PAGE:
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Charlie Barnet

Charlie Barnet is one of the more colorful figures in jazz history. He was also a champion of racial equality, hiring many black singers and musicians at a time when other bands were segregated. His use of African-American performers kept his orchestra out of several hotels and ballrooms and was also probably the reason why he was never picked for any big commercial radio series. His music and arrangements were admittedly influenced by Duke Ellington.

Barnet was born into New York high society in 1913. He rebelled against his parent's wishes that he study law and became a jazz musician instead, playing in his first outfit at age 16. He formed his first important band in 1933 and cut several sides in 1934 with an all-star group led by Red Norvo. In 1936, while playing with his own orchestra at the Glen Island Casino, he introduced vocal group the Modernaires, who later went on to fame with Glenn Miller.

Barnet's orchestra achieved public recognition in 1939 with their classic recording of ''Cherokee,'' and soon his was one of the most popular bands in the country. In 1941 he featured Lena Horne as a vocalist, cutting four sides with her. Also featured in Barnet's group over the years were Oscar Pettiford, Neil Hefti, Barney Kessel, Buddy DeFranco and Dodo Marmarosa. It should be noted that Barnet judged musicians by their abilities, and not by the color of their skin. It was not unusual to find black men playing in the band. Some critics have noted that Barnet may have missed opportunities that other bands found because of his strong principles. Still, he was in very good company.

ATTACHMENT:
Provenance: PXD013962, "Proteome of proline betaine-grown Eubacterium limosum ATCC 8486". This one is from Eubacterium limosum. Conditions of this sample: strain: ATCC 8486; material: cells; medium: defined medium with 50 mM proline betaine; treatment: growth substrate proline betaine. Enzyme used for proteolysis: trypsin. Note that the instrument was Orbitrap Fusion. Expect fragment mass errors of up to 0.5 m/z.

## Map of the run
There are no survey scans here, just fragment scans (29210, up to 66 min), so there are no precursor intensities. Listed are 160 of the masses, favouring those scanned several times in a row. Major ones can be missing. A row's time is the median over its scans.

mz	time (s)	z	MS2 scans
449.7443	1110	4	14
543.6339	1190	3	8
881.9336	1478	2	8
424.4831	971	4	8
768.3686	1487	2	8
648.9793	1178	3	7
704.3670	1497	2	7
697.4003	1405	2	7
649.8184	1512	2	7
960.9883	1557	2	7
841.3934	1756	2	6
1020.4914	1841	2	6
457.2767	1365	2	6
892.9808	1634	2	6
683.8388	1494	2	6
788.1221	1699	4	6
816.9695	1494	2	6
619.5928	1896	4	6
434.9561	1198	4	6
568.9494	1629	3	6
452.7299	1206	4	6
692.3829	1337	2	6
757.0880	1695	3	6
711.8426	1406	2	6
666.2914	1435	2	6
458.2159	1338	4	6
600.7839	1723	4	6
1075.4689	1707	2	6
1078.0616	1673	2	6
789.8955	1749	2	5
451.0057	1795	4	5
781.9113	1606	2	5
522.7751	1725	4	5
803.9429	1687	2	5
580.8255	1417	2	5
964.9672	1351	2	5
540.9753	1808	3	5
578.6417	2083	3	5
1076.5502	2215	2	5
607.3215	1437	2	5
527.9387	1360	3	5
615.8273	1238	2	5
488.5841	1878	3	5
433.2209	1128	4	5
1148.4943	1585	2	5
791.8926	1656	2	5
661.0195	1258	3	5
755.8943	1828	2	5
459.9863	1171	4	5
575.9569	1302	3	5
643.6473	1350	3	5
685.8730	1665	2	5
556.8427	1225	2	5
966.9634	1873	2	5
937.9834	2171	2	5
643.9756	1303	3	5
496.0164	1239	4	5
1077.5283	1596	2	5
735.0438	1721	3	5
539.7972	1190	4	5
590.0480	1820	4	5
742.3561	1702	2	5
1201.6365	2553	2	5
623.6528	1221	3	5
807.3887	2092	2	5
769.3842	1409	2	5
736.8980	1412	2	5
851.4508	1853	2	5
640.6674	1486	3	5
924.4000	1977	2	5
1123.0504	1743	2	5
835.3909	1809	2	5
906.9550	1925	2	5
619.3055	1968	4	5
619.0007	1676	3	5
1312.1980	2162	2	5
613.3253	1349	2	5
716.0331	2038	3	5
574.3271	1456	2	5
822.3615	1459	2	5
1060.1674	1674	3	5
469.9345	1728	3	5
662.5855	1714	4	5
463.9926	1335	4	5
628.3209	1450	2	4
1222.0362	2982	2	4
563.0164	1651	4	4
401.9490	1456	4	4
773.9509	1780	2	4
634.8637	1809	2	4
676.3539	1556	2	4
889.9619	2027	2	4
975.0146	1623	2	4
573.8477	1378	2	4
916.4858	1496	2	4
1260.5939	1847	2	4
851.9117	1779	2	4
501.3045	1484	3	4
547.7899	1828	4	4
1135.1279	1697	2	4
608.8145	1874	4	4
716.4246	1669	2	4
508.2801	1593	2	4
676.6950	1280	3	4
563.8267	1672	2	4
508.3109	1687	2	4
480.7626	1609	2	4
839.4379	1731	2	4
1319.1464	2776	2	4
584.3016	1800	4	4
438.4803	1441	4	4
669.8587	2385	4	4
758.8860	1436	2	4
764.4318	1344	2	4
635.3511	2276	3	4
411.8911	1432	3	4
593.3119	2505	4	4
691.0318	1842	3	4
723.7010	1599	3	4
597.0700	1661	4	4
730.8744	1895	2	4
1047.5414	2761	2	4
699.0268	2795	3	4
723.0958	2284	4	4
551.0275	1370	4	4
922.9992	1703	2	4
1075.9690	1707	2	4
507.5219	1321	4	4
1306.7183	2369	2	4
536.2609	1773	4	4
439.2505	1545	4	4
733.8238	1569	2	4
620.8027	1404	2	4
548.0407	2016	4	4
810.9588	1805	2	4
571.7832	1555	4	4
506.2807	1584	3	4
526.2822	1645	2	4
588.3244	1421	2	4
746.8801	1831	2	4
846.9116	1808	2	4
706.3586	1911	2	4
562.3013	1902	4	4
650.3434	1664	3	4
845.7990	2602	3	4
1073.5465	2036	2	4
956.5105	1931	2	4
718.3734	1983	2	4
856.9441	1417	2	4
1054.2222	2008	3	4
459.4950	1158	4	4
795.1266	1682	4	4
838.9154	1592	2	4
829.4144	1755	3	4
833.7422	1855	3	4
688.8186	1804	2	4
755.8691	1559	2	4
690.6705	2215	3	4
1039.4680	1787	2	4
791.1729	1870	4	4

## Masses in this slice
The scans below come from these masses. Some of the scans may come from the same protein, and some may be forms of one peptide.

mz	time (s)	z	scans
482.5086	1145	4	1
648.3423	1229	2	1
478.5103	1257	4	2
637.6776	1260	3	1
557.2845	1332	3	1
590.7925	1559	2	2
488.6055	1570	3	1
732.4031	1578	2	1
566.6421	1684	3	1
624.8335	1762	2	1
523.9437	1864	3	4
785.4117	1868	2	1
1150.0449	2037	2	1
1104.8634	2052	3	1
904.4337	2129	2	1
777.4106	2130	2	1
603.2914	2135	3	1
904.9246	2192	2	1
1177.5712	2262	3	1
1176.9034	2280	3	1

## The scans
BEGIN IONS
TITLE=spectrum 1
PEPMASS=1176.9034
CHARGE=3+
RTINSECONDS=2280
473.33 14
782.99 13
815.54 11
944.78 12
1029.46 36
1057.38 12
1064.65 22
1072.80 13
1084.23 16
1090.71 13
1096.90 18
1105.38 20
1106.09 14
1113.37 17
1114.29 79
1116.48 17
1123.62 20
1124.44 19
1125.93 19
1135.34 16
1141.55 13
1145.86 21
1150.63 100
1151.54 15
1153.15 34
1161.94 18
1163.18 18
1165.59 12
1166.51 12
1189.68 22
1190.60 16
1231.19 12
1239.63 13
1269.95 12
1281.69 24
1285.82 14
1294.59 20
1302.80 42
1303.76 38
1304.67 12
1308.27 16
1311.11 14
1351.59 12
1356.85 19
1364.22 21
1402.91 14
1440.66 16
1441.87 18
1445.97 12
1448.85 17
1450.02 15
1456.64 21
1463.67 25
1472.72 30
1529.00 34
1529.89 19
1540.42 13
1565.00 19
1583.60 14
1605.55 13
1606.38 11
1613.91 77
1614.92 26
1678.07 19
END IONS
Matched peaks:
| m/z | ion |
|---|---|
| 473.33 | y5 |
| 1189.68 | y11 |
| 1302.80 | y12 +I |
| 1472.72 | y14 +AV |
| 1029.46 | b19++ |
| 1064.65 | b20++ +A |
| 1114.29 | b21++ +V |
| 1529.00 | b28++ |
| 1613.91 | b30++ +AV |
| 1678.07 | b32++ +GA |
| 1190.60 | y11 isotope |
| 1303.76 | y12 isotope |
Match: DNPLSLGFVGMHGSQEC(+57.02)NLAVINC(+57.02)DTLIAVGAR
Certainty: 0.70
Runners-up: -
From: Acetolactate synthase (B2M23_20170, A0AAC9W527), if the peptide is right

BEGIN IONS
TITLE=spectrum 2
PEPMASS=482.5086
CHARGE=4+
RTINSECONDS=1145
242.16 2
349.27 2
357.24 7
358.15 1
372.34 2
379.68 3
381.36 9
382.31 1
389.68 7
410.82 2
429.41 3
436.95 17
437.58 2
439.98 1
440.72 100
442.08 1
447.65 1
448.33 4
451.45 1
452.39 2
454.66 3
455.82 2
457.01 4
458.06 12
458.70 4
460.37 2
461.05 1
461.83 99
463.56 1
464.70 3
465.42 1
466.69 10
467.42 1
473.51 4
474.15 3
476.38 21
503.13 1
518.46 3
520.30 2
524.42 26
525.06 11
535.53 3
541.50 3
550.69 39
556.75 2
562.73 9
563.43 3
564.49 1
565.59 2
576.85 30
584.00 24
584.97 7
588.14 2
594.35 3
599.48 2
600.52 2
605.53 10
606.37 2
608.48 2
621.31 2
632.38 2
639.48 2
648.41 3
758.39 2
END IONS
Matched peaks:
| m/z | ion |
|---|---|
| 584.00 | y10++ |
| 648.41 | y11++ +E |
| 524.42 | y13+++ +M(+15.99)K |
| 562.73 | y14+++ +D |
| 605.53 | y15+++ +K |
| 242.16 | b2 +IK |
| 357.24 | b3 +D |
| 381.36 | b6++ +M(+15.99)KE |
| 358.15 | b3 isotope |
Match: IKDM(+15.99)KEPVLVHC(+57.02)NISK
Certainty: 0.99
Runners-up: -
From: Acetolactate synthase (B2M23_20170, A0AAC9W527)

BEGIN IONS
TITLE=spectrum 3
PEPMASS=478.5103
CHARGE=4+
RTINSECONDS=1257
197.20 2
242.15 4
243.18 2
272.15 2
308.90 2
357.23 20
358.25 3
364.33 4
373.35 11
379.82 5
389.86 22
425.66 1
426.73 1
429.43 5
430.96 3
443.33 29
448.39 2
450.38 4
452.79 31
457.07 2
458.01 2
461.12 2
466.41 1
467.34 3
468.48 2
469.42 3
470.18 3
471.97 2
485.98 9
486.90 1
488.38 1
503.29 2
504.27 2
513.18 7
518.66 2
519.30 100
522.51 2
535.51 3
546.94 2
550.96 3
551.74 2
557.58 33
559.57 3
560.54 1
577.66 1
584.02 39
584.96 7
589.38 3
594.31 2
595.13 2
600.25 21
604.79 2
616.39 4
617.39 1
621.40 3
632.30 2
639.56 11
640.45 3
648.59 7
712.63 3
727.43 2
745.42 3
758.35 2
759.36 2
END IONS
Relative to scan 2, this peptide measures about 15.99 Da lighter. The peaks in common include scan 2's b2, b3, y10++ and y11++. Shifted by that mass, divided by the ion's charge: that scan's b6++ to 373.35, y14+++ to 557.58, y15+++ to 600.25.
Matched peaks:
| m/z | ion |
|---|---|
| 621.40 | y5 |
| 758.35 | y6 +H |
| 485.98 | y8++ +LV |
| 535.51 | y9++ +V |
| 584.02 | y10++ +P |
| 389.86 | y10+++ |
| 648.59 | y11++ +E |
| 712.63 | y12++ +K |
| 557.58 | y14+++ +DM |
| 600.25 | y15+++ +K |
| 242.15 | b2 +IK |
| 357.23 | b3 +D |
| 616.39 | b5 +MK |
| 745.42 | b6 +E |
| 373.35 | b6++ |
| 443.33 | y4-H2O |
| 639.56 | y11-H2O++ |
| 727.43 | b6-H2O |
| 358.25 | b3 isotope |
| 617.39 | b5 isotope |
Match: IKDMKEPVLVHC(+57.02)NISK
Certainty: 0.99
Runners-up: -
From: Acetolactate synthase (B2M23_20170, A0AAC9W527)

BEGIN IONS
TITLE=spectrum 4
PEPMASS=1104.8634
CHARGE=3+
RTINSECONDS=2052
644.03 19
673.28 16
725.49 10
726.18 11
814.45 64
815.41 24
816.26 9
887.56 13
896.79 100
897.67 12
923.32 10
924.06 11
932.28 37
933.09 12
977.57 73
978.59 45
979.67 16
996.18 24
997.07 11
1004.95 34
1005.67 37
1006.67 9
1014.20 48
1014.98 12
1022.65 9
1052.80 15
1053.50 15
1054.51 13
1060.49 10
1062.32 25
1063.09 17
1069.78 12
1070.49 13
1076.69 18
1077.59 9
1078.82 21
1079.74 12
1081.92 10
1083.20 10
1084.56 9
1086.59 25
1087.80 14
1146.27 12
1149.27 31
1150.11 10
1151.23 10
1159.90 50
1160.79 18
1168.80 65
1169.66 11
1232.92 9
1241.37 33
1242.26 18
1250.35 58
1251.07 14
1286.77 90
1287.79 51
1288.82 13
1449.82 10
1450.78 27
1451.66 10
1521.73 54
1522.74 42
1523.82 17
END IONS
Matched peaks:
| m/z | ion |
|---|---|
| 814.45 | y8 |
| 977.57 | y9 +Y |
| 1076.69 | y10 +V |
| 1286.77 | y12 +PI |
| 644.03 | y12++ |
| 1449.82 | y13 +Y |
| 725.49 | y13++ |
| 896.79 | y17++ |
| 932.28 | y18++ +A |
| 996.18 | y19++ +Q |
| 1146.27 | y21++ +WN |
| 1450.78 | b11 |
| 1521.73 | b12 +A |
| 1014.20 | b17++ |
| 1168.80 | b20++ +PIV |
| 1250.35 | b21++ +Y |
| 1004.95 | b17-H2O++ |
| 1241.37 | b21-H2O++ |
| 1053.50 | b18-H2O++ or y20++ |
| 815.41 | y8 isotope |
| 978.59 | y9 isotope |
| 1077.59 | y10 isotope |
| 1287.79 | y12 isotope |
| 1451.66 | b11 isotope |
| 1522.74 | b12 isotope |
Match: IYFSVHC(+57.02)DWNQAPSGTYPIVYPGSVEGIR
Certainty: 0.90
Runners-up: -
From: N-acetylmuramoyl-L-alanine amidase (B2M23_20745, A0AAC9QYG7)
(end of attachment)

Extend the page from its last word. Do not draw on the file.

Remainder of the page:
By 1947 Barnet was turning reluctantly towards bop. His later orchestra featured such well-known artists as Doc Severinsen, Clark Terry and Maynard Ferguson. Barnet, however, lost interest in his big band and dissolved it in 1949.

He settled on the West Coast, occasionally leading a sextet or septet. Financially set, he never worried about making a living, dabbling in music publishing and the hotel and restaurant business in his retirement. In the mid-1960s he headed a big band organized specially for a two-week stint in New York's Basin Street East. He made his last recording in 1966.

Charlie Barnet died in 1991.


Album Review

Charlie Barnet: The Everest Years

Read "The Everest Years" reviewed by David Rickert

During the '50s the Everest label was a preserve for big band leaders like Charlie Barnet whose days on the road were behind them, but still had a yen to hit the studios. Barnet's band could still hurl fireballs with the best of them, even twenty years after the height of his popularity, and although the numbers still run around the three-minute length, they still offer plenty of opportunities to get in some tasty swing soloing.

Barnet has ...

Album Review

Charlie Barnet: The Everest Years

Read "The Everest Years" reviewed by Norman Weinstein

Charlie Barnet, a talented big band leader and saxophonist, must have found himself waking up on the days when these two albums, now packed on a single CD, were recorded in 1958, and thought he was in 1938. Sessions like these are what the term “retro" is all about. Everyone is quite workmanlike in the studio. There are lots of the old favorites like “Begin the Beguine" and “Molten Swing." Bill Holman's arrangements are bossy and brassy and do little ...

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